Worldwide close to 50 million couples are unable to conceive after five years of trying, states a recent report.
A recent World Health Organization report of 277 national surveys estimates that infertility rates have remained consistent over the past 20 years, with North Africa and the Middle East showing the strongest negative trends in reproductive fertility.
Gretchen Stevens of WHO led the study, which looked at fertility trends in 190 countries. Researchers found that 1.9% of women over the age of 20 who wanted a child were unable to conceive, while 10.5% of those who had already given birth were unable to have another child.
Rates varied across regions, with the Middle East and North Africa showing a higher level of increased infertility (2.6%), compared to other regions (1.6%).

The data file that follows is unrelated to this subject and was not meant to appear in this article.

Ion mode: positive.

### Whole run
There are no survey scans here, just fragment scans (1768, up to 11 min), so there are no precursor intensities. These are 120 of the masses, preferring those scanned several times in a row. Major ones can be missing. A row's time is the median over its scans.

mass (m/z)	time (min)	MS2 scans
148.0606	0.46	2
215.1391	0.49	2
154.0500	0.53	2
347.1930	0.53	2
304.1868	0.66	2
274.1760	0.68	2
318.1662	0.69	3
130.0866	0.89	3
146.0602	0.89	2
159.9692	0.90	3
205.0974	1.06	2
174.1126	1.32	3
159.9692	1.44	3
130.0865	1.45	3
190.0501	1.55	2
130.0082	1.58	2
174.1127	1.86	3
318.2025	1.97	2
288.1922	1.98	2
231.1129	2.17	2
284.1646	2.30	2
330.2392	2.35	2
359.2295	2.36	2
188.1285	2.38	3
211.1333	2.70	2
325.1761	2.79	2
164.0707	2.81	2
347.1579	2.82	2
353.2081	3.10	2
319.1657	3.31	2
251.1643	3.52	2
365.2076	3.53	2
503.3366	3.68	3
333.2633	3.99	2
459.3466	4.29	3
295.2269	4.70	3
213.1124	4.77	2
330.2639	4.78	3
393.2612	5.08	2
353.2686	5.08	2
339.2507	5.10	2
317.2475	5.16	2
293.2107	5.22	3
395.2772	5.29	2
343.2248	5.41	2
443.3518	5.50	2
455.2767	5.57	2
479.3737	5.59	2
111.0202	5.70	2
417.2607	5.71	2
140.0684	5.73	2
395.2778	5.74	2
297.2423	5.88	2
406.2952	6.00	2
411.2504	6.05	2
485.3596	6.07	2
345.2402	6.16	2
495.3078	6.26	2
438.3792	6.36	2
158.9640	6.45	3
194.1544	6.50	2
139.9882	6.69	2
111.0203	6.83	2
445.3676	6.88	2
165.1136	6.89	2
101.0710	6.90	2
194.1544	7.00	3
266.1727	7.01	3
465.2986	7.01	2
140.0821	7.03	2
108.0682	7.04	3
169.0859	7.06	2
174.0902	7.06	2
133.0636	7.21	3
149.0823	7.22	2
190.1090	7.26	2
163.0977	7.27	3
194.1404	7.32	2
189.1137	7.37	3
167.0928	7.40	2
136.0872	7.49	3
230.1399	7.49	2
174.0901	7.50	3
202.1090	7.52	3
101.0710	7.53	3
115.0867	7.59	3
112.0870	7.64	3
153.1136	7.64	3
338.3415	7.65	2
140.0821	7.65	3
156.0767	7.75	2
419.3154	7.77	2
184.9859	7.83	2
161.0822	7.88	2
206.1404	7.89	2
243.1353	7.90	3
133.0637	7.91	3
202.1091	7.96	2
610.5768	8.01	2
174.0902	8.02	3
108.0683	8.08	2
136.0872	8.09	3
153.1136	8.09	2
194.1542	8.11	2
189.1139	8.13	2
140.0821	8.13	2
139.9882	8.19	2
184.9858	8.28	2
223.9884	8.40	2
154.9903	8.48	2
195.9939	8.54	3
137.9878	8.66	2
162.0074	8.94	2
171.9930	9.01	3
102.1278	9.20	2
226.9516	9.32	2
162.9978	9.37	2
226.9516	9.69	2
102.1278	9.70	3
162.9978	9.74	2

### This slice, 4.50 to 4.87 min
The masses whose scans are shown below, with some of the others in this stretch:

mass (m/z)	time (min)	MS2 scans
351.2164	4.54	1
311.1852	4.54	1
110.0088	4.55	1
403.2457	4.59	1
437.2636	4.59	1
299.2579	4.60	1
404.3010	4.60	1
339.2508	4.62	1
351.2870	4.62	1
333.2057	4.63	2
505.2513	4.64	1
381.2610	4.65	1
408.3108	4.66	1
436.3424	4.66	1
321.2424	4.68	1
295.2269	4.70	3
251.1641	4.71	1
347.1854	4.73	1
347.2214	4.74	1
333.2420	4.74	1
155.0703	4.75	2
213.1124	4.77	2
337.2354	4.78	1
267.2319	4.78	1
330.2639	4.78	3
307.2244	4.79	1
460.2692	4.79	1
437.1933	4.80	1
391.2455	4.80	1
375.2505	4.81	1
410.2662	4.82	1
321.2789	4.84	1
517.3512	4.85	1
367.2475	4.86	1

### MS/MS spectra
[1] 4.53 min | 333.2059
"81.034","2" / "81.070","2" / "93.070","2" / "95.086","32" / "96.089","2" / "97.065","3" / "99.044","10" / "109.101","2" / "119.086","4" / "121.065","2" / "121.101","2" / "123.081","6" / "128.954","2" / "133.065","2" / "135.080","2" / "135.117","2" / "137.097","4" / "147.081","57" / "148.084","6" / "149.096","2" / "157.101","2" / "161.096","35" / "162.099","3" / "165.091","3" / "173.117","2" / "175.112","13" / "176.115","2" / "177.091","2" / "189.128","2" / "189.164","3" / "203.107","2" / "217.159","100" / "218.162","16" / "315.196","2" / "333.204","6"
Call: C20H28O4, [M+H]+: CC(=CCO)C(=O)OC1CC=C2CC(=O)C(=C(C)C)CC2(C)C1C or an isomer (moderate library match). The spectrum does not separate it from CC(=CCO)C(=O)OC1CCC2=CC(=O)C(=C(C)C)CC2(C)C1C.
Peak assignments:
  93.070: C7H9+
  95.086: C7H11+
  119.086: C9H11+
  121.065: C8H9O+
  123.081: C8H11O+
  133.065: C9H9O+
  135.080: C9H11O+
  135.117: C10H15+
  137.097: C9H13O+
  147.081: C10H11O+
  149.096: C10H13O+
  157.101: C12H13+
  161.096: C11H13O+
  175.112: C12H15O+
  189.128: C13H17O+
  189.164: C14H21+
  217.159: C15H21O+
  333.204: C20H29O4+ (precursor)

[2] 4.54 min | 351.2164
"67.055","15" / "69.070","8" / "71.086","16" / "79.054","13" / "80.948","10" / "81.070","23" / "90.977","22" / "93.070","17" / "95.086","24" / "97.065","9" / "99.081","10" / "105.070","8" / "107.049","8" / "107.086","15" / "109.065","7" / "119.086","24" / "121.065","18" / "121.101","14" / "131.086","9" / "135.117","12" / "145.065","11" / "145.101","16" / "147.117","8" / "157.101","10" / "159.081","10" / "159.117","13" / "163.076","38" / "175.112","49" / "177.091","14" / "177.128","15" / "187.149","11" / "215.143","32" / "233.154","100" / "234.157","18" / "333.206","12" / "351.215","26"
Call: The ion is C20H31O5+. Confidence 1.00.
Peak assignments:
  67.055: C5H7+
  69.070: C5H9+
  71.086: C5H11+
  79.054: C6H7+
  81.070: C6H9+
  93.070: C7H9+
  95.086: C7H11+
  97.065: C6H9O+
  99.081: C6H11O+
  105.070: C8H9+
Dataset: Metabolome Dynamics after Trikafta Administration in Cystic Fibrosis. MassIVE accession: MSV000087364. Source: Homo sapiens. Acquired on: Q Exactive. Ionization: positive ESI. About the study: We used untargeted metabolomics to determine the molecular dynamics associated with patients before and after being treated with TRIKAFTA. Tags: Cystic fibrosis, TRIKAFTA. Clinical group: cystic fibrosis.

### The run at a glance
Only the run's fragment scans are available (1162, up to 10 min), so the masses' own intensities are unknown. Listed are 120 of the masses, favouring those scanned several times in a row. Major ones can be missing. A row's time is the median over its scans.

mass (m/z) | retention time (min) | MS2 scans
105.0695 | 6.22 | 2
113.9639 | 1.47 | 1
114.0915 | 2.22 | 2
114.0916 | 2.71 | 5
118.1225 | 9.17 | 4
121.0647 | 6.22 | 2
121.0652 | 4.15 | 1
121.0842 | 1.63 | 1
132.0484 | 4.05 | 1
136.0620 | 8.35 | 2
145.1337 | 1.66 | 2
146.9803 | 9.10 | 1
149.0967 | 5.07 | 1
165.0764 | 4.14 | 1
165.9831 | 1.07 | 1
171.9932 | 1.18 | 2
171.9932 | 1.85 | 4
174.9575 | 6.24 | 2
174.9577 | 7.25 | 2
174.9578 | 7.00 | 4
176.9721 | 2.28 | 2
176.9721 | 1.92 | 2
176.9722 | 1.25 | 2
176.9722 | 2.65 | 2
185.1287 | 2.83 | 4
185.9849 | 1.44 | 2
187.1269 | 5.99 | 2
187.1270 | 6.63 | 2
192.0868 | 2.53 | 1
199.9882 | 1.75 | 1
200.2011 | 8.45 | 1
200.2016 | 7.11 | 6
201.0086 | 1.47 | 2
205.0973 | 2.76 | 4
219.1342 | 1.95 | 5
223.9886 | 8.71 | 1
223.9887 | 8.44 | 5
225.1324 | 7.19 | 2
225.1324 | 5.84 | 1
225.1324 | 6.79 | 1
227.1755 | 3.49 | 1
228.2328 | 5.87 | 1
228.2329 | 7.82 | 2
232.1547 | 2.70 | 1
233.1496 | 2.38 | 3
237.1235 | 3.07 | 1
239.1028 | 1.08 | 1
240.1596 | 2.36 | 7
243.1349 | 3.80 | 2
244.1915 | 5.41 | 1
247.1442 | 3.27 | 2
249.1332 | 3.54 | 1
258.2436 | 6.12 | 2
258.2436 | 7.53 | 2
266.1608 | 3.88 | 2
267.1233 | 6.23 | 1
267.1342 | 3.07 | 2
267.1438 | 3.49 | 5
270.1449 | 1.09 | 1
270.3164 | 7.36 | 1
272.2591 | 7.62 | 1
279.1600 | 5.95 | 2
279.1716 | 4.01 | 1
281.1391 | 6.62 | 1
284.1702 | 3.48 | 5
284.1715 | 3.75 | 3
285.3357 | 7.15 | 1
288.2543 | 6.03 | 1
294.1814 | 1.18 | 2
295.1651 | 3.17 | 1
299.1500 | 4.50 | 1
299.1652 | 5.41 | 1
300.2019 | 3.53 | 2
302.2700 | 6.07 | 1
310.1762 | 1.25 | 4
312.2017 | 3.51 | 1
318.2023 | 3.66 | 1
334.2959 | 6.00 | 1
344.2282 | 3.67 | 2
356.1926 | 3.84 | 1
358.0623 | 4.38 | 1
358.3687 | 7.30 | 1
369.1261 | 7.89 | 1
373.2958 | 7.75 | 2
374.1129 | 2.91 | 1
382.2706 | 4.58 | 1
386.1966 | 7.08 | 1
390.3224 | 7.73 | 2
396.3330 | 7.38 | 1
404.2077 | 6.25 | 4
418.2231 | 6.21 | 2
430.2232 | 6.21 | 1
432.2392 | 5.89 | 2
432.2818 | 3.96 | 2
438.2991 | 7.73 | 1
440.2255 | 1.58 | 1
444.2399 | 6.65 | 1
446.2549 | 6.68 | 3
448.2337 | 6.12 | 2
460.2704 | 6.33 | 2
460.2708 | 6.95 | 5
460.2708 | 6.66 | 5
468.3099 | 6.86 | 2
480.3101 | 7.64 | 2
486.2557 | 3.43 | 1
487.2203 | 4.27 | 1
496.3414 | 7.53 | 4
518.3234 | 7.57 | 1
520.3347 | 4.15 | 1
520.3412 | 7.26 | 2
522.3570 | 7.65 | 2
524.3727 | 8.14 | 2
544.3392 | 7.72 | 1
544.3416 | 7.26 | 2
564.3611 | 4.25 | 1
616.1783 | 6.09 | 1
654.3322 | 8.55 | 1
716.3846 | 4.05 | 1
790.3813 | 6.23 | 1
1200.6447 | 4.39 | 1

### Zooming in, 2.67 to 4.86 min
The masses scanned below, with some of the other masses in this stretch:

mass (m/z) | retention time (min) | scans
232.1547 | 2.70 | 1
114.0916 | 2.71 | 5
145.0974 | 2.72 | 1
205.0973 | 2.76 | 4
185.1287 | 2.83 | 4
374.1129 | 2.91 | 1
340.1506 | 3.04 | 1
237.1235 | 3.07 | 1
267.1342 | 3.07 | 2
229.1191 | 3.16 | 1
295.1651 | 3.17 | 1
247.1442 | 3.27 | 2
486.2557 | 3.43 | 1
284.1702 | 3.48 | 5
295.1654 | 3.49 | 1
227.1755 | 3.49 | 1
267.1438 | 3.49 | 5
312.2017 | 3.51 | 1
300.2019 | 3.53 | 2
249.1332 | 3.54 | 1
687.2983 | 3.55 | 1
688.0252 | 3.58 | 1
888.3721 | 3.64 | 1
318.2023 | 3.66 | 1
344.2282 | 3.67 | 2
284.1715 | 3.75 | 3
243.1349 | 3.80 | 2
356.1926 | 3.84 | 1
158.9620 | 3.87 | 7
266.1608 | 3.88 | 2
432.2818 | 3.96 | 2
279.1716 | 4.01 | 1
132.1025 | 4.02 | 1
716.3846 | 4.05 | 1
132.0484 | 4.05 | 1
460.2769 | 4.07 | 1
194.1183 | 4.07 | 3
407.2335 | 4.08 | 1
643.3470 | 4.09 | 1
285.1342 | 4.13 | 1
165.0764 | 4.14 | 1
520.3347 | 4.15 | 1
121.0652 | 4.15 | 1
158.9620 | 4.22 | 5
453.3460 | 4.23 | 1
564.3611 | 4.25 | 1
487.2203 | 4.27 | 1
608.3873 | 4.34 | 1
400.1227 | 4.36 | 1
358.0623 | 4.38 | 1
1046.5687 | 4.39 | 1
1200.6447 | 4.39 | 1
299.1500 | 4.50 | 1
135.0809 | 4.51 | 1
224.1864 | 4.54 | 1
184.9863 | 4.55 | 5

According to ScienceDaily.com, the study stated that, “Independent from population growth and worldwide declines in the preferred number of children, we found little evidence of changes in infertility over two decades, apart from in the regions of Sub-Saharan Africa and South Asia.”
According to the Mayo clinic, the cause or causes of infertility can involve one or both partners, with one third being due to the male partner, one third the female and one third involving both the man and woman.
Growing concerns about the role of environmental toxins on fertility have led many to advocate for better research and reduced exposure to agents thought to harm reproductive health.
The Centers for Disease Control (CDC) in the United States now reports that, “research suggests that environmental contaminants can affect a woman’s menstruation and ovulation. Low-level exposures to compounds such as phthalates, polychlorinated biphenyls (PCBs), dioxin, and pesticides are suspected risk factors.”
image of pregancy, Shutterstock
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